The biggest challenge for reclaiming a landmark like the Clermont is to find a way to integrate history in a way that is balanced. To my delight (and relief), the designers have struck all the right chords. The 70’s wicker peacock chairs in the almost, but not quite, tiki-feel lobby, instantly transport you to a different time. The restaurant is located down a set of wide stairs, a nod to the way out to the hotel’s world-famous Clermont Lounge, and is a blend of the upstairs vibe and similar era French brasserie—the only thing missing is a cloud of cigarette smoke to make the ambiance complete. The menus are encased in embossed, soft leather. The steak knives are by Laguiole. The plates are stamped with an image of Tiny Lou. The tea cups have pithy sayings inside. All of this would be nothing more than kitsch, if the bar and the kitchen weren’t good. So far, however, Tiny Lou’s is living up to the hype.
The menu is not large, but it has a nice variety of choices in different sized portions. The use of locally sourced ingredients was excellent. For a starter we shared the Fromage Brülée, which are waiter said they aren’t allowed to call “cheese dip.” That’s good advice because it wouldn’t do justice to this dish, a fluffy, spreadable, delicate balance of two cheeses served with grilled sourdough bread.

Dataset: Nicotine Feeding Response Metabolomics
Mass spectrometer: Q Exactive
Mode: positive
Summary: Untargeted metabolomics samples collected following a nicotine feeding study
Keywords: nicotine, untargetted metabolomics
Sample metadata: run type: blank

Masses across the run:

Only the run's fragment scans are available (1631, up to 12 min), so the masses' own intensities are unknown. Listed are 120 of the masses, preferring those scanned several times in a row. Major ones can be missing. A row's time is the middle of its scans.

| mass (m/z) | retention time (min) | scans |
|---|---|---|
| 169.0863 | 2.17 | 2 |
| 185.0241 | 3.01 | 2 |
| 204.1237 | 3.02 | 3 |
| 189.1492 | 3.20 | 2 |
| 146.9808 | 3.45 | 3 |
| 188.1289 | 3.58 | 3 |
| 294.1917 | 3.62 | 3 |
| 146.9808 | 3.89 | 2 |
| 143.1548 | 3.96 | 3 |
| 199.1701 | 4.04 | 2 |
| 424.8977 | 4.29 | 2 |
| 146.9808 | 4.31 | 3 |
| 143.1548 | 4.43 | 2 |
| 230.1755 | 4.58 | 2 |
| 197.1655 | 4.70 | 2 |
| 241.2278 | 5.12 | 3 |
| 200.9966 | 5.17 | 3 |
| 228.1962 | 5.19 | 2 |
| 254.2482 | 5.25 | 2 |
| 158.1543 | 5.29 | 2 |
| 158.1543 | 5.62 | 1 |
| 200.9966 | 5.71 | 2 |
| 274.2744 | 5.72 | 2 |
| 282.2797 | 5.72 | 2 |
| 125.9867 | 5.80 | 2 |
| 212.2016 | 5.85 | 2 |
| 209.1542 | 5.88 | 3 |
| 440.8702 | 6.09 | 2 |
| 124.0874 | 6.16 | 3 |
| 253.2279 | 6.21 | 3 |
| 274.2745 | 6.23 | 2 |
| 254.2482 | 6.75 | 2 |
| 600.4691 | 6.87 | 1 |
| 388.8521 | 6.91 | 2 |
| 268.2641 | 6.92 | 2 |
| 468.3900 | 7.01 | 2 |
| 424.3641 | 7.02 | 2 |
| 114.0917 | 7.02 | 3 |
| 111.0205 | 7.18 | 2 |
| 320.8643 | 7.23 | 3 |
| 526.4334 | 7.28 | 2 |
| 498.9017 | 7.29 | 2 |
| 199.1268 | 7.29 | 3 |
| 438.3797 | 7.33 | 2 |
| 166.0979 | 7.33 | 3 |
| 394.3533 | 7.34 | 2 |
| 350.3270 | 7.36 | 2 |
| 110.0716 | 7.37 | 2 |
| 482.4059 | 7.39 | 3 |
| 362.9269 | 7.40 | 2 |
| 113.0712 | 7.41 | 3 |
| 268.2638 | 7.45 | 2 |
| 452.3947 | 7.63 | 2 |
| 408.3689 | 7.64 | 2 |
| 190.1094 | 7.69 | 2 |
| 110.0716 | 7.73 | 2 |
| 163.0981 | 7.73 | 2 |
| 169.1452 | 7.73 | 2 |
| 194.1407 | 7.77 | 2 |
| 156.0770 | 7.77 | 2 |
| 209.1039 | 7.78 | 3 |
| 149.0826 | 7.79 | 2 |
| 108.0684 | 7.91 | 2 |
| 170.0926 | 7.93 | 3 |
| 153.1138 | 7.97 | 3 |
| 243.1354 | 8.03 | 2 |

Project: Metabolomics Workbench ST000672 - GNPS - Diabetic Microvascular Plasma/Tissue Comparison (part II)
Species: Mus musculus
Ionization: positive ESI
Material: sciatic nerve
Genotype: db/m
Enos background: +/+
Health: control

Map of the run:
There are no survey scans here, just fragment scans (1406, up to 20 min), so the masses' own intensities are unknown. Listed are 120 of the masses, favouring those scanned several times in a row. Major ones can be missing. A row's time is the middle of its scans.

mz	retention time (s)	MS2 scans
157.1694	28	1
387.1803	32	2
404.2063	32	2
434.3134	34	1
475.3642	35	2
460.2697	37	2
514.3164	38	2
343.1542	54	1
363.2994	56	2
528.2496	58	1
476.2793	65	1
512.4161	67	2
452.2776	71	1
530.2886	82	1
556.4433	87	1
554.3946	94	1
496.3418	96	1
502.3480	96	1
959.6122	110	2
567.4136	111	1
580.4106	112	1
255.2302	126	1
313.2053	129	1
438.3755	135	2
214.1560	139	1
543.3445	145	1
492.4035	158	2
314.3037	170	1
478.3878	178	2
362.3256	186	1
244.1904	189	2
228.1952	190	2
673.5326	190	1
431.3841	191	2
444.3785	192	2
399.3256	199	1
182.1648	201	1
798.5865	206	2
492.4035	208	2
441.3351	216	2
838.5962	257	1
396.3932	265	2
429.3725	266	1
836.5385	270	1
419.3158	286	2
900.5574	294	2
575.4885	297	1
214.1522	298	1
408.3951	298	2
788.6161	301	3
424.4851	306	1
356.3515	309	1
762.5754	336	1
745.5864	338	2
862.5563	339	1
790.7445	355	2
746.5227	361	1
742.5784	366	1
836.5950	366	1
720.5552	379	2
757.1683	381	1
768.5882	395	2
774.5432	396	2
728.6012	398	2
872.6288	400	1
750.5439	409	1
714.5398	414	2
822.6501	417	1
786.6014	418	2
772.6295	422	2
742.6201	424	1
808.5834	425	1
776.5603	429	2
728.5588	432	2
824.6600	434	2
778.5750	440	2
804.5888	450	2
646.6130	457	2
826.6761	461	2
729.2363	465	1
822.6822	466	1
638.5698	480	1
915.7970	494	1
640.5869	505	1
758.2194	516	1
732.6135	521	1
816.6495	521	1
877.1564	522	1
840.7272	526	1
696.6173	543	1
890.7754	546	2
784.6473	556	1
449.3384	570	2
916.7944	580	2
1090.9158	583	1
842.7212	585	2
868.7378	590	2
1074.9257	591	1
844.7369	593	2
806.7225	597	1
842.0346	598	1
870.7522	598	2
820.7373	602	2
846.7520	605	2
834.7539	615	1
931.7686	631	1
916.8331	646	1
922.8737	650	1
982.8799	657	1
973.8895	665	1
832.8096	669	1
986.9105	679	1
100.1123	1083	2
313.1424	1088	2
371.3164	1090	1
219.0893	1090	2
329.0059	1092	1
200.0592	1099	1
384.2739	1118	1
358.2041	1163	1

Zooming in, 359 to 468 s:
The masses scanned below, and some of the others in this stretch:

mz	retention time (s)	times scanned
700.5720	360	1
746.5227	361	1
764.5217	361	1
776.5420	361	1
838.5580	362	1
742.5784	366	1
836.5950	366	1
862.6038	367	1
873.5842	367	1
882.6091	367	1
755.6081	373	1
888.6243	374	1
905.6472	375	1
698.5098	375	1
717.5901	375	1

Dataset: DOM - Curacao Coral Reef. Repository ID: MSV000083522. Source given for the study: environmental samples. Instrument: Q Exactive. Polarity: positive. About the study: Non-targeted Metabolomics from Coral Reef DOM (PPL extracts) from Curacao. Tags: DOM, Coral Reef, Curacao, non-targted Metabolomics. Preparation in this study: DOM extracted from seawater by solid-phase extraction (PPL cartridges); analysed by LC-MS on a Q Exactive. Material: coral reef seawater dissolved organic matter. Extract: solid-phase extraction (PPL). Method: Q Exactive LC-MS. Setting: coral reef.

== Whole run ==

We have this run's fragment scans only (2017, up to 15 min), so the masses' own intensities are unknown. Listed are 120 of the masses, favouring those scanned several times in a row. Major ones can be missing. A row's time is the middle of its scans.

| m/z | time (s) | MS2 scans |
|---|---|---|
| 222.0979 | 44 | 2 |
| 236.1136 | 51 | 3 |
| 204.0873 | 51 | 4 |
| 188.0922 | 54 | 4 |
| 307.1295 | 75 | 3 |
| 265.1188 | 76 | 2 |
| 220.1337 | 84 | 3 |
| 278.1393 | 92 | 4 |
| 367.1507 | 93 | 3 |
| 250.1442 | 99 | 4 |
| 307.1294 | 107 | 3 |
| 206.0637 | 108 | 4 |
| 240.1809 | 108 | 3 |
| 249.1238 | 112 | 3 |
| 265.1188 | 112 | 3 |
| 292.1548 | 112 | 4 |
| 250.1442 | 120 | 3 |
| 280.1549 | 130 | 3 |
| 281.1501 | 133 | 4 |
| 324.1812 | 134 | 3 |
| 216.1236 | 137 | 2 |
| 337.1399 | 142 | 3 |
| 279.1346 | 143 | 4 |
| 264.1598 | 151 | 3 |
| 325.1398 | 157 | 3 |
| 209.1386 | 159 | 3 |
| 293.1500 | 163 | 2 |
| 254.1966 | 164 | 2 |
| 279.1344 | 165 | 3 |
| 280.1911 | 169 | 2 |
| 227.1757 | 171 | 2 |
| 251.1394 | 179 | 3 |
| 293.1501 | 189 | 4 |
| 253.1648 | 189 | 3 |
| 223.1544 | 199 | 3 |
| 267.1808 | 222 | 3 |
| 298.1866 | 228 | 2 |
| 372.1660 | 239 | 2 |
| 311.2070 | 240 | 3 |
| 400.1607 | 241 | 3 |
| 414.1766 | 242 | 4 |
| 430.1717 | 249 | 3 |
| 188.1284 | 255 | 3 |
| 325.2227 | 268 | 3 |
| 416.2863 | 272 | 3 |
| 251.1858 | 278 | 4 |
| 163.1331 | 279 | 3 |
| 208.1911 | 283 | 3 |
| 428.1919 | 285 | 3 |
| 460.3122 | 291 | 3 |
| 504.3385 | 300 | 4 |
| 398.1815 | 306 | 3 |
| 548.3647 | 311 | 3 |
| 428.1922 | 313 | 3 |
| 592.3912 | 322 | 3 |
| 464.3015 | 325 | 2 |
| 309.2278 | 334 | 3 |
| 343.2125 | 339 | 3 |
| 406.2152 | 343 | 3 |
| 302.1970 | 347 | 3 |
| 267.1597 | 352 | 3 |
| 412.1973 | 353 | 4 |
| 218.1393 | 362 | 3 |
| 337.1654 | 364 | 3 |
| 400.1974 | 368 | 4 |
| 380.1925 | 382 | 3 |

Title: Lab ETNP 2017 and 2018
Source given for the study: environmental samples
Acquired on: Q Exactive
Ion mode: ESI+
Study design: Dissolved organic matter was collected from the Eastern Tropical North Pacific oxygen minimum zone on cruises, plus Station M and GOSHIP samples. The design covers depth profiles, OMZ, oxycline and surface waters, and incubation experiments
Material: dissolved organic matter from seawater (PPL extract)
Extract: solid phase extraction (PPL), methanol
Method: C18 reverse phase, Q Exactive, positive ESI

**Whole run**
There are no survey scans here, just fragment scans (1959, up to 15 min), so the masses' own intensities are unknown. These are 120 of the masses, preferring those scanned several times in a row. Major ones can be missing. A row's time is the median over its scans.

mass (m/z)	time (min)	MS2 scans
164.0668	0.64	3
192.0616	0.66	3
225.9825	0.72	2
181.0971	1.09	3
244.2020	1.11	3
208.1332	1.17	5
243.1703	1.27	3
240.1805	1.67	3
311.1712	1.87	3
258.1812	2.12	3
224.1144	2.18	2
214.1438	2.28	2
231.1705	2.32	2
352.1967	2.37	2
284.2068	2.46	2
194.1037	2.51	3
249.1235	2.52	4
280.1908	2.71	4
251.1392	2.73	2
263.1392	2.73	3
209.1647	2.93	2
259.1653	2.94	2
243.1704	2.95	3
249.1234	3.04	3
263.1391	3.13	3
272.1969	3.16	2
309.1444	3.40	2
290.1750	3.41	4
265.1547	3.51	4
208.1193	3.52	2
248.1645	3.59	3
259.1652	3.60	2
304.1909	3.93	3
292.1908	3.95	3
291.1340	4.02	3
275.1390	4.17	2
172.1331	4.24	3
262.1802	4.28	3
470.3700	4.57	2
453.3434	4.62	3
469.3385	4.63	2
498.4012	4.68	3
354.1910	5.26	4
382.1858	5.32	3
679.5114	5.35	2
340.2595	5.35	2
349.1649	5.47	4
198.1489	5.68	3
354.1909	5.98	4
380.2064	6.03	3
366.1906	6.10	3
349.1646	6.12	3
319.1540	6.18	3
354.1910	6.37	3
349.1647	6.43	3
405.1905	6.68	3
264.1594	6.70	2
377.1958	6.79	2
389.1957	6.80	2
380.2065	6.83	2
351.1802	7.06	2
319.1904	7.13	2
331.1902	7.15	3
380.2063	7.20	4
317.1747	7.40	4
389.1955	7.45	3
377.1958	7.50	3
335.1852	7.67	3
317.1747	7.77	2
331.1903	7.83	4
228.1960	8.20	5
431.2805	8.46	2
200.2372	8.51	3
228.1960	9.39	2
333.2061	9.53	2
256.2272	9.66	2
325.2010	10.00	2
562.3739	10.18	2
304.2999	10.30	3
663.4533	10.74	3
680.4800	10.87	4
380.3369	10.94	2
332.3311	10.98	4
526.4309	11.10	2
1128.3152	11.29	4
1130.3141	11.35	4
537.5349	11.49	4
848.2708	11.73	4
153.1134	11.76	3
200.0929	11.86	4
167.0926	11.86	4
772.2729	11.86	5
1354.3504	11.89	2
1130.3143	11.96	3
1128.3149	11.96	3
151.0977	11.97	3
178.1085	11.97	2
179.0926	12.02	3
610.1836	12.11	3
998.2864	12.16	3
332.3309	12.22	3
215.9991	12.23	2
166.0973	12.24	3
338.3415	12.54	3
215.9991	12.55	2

My dining partner (aka, the husband) shocked me by not ordering the steak frites, so I did. Any restaurant in the brasserie tradition has to be able to do this dish well. The steak was perfectly cooked and topped with sauce du Clermont, which tasted like an au poivre meets bordelaise sauce. Fries were thin and crisp, and their sauces were on the side, which allows you to decide if you even need them. In my opinion, you don’t. Hubby chose one of the large portion hors d’oeuvres, the Maine Diver Scallops, and paired that with one of the vegetarian mains, the Local Farm Egg Omelet. While the scallops are in a rich chicken jus alongside a potato mousseline topped with broccolini, none of that fights with the dish, leaving the tender scallops to feature prominently. The omelet was good, featuring local legumes, grana padano, greens, and a béarnaise, but definitely was my least favorite of the dishes we tried. I think I would have liked it more as a brunch selection.
After our meal, we visited the whimsical rooftop bar to enjoy the sunset and views of midtown. I did my best to talk the staff into letting me buy one of their motor hotel t-shirts, and even though they demurred, I still think Tiny Lou’s a gem.
For reservations and more information visit tinylous.com.
Our regular dining critic Megan Volpert will offer her take on Tiny Lou’s in our October print issue. Be sure to watch for it.